Your brain activity also changes while you sleep. At first, your brain waves slow down drastically. During some stages, there are quick bursts of activity. These cycles of brain activity help with memory consolidation and critical cognitive abilities.
Another significant change in the sleeping body is hormone levels, which fluctuate throughout the different stages of sleep. Melatonin is produced to promote sleep. Growth hormones flood your body to support metabolism, muscle, and brain development.
The hormones ghrelin and leptin control appetite. The hormone cortisol regulates your body’s stress response, lowers during sleep, and rises when you awaken.
What Happens During Sleep Deprivation?
Sleep deprivation is a term that describes a state caused by insufficient sleep or inadequate quality of sleep. This can include general sleeplessness and circadian rhythm sleep disorders. Getting insufficient sleep can cause short and long-term problems.
Even if you only miss an hour and a half of sleep one night, it can affect your body the next day and still count as sleep deprivation. Some short-term problems are brain fog, excessive daytime sleepiness, and impaired memory, affecting your ability to remember, think, and process information.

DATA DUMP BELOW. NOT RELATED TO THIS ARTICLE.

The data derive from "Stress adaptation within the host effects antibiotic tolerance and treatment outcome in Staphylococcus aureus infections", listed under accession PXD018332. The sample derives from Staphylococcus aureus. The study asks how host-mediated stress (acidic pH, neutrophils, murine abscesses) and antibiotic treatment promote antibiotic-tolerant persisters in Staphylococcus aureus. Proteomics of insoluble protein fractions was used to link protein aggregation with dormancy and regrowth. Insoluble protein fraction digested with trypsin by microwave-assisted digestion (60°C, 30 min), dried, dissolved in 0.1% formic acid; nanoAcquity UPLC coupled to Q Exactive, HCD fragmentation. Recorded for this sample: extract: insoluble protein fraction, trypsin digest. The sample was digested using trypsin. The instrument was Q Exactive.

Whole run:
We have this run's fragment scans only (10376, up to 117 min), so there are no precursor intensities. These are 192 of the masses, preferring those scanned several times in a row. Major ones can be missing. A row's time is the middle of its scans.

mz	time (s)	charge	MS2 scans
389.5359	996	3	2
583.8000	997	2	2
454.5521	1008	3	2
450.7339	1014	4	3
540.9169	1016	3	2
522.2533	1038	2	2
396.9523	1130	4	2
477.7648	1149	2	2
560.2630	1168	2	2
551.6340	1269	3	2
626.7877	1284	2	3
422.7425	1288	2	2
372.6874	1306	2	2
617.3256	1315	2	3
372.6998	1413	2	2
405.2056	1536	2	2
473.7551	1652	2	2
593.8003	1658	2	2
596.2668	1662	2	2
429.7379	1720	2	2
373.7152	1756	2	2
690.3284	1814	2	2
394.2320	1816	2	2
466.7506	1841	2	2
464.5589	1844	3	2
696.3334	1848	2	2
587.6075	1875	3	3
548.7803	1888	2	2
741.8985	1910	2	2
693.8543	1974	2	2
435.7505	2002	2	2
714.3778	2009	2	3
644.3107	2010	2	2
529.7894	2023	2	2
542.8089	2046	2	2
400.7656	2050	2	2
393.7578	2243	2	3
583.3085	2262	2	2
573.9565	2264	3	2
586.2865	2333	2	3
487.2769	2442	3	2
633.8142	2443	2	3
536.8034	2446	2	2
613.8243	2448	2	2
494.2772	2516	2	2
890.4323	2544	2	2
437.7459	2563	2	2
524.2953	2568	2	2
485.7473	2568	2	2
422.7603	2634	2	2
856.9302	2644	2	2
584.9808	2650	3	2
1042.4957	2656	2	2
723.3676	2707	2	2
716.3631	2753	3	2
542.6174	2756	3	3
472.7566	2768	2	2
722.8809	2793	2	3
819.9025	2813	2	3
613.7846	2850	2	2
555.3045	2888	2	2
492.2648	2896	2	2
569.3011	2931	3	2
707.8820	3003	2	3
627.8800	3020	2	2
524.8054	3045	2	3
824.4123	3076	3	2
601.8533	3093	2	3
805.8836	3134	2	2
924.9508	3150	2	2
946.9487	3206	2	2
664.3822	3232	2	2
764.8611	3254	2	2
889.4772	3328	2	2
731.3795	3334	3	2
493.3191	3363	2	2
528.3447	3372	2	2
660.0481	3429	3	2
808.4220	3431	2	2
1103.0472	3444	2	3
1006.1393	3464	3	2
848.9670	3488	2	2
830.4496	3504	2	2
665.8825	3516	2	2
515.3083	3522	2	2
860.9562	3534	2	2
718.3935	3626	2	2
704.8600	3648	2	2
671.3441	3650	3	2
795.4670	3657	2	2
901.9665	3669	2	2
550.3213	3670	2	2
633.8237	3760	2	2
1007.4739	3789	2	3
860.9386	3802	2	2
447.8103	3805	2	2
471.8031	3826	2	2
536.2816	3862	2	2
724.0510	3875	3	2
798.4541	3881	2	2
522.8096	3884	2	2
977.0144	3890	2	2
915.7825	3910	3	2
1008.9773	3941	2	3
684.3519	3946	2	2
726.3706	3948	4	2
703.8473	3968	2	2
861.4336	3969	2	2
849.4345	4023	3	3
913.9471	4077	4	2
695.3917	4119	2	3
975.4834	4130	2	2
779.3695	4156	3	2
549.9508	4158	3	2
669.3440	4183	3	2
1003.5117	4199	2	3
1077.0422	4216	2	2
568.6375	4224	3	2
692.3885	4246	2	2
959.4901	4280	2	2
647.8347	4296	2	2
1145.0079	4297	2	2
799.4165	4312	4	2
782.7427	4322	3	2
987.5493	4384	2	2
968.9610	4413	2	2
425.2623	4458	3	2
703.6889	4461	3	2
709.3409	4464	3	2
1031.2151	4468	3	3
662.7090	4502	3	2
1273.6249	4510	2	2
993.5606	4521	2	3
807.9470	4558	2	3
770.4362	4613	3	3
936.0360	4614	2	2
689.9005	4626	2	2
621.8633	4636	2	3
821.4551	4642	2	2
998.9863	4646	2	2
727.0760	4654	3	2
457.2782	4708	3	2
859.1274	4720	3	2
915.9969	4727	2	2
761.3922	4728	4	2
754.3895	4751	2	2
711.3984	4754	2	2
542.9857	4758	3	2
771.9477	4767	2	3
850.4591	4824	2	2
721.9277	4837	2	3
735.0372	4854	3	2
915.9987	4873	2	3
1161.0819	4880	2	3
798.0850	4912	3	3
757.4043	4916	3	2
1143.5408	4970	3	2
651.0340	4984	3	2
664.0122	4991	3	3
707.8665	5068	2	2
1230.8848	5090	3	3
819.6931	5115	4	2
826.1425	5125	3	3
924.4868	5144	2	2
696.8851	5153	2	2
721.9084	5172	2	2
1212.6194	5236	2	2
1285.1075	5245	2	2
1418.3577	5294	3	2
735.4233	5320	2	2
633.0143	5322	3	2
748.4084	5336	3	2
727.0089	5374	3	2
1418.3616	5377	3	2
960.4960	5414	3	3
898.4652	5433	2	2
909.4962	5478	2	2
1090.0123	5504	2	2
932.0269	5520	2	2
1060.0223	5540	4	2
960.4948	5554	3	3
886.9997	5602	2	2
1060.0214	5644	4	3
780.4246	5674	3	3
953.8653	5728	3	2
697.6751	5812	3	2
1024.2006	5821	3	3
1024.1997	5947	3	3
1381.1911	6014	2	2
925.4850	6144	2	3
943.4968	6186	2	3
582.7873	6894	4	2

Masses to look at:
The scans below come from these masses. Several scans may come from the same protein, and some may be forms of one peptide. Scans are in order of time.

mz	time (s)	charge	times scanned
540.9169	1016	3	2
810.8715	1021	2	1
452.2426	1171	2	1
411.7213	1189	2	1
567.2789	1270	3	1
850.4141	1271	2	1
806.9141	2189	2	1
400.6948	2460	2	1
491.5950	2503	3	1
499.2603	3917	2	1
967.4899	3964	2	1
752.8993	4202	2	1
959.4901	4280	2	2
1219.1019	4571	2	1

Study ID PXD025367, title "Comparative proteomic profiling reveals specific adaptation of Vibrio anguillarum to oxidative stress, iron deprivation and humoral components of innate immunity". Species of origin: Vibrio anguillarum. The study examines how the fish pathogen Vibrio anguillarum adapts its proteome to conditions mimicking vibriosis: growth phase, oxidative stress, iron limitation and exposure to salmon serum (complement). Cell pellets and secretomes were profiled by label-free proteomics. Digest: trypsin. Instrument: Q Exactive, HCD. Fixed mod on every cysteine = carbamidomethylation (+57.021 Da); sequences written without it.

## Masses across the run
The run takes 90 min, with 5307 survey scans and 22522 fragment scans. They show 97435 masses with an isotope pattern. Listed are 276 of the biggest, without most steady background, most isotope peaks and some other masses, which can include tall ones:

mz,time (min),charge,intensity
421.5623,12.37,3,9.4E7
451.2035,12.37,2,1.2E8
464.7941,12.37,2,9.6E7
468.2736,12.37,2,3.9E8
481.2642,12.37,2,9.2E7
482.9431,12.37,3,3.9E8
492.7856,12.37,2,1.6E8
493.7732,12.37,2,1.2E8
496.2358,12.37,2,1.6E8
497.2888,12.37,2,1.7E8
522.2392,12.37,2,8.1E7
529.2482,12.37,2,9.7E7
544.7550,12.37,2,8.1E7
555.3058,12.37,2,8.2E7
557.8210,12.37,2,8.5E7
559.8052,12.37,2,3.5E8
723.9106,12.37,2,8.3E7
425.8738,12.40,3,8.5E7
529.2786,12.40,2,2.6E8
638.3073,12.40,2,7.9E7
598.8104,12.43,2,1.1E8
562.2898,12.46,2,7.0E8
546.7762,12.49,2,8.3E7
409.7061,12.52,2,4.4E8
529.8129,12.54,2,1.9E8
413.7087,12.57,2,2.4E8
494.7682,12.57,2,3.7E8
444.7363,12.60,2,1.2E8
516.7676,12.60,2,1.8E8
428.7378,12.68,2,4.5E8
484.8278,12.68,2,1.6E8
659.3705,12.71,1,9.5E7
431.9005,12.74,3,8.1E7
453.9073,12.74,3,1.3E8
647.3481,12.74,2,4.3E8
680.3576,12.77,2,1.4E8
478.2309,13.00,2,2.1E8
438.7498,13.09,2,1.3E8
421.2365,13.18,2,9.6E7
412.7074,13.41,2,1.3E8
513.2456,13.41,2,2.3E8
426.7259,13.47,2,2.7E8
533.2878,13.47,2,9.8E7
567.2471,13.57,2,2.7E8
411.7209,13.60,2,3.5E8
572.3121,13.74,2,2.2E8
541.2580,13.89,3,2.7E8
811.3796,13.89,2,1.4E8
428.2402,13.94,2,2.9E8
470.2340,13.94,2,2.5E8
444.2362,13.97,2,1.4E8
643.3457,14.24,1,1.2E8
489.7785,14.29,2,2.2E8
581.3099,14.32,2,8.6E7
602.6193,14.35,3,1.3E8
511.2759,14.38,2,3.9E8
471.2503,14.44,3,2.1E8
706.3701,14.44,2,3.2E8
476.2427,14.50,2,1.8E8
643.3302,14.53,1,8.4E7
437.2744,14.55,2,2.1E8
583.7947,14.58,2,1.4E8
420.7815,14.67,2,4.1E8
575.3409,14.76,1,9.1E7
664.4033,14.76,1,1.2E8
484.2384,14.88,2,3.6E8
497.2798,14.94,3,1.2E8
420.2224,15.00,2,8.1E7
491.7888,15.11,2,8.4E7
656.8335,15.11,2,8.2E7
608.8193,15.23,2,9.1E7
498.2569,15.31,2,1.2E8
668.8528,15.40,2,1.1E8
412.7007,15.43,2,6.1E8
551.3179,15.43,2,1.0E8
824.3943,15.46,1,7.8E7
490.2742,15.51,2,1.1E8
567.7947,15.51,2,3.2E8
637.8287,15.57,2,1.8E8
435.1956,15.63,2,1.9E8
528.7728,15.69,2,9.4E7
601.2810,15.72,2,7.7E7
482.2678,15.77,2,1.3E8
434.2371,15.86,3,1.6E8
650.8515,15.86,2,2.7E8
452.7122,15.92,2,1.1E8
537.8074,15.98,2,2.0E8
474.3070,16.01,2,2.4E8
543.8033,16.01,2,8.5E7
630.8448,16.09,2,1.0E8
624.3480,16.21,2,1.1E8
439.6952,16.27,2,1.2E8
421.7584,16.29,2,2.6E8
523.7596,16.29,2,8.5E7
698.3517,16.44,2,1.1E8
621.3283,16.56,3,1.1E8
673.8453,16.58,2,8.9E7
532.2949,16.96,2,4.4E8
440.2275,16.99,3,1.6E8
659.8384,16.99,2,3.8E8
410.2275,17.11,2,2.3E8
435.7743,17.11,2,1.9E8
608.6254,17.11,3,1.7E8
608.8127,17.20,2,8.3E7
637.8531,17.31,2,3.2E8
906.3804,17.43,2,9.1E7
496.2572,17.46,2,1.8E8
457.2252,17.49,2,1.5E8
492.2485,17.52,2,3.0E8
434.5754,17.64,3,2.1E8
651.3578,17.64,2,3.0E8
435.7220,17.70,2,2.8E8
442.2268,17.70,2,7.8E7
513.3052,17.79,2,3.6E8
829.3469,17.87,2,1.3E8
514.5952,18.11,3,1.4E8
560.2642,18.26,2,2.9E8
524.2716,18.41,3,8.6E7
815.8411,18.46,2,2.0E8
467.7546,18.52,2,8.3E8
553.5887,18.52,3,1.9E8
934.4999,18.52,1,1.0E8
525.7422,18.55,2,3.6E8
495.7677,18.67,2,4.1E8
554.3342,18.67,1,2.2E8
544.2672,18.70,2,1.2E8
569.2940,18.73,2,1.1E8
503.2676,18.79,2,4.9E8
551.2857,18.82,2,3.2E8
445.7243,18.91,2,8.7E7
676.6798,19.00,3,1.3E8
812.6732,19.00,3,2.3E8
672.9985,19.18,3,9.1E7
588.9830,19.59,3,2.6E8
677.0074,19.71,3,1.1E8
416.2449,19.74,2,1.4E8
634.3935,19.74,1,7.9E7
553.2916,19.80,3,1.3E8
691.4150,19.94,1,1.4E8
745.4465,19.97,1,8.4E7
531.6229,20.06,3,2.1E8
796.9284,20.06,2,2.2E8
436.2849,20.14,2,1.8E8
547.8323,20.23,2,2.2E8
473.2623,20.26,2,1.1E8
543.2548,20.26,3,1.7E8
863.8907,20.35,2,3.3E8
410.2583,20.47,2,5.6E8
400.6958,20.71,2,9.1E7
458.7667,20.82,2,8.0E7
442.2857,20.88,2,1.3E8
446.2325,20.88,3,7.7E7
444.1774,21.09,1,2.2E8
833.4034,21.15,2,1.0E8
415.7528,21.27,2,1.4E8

Sleep deprivation can make you moody and easily angered, affecting your relationship with others and your quality of life, especially when you lack the energy to do things you enjoy. You also risk getting into a car accident as thousands of fatal crashes yearly are due to drowsy drivers.
If someone is sleep deprived for the long haul, they will experience long-term problems. These can be as serious as diabetes, heart attack, heart failure or stroke, and high blood pressure. You can also face depression, reduced immune system function, lower sex drive, and obesity.
Sleep deprivation can also affect your appearance, including wrinkles, baggy under eyes, dark circles, and acne.
How to Calculate When You Should Go to Bed
To determine when you should go to bed, you first need to figure out how many hours of sleep you need by starting with your age. If you are between 18 and 64 years old, start with seven and nine hours of sleep.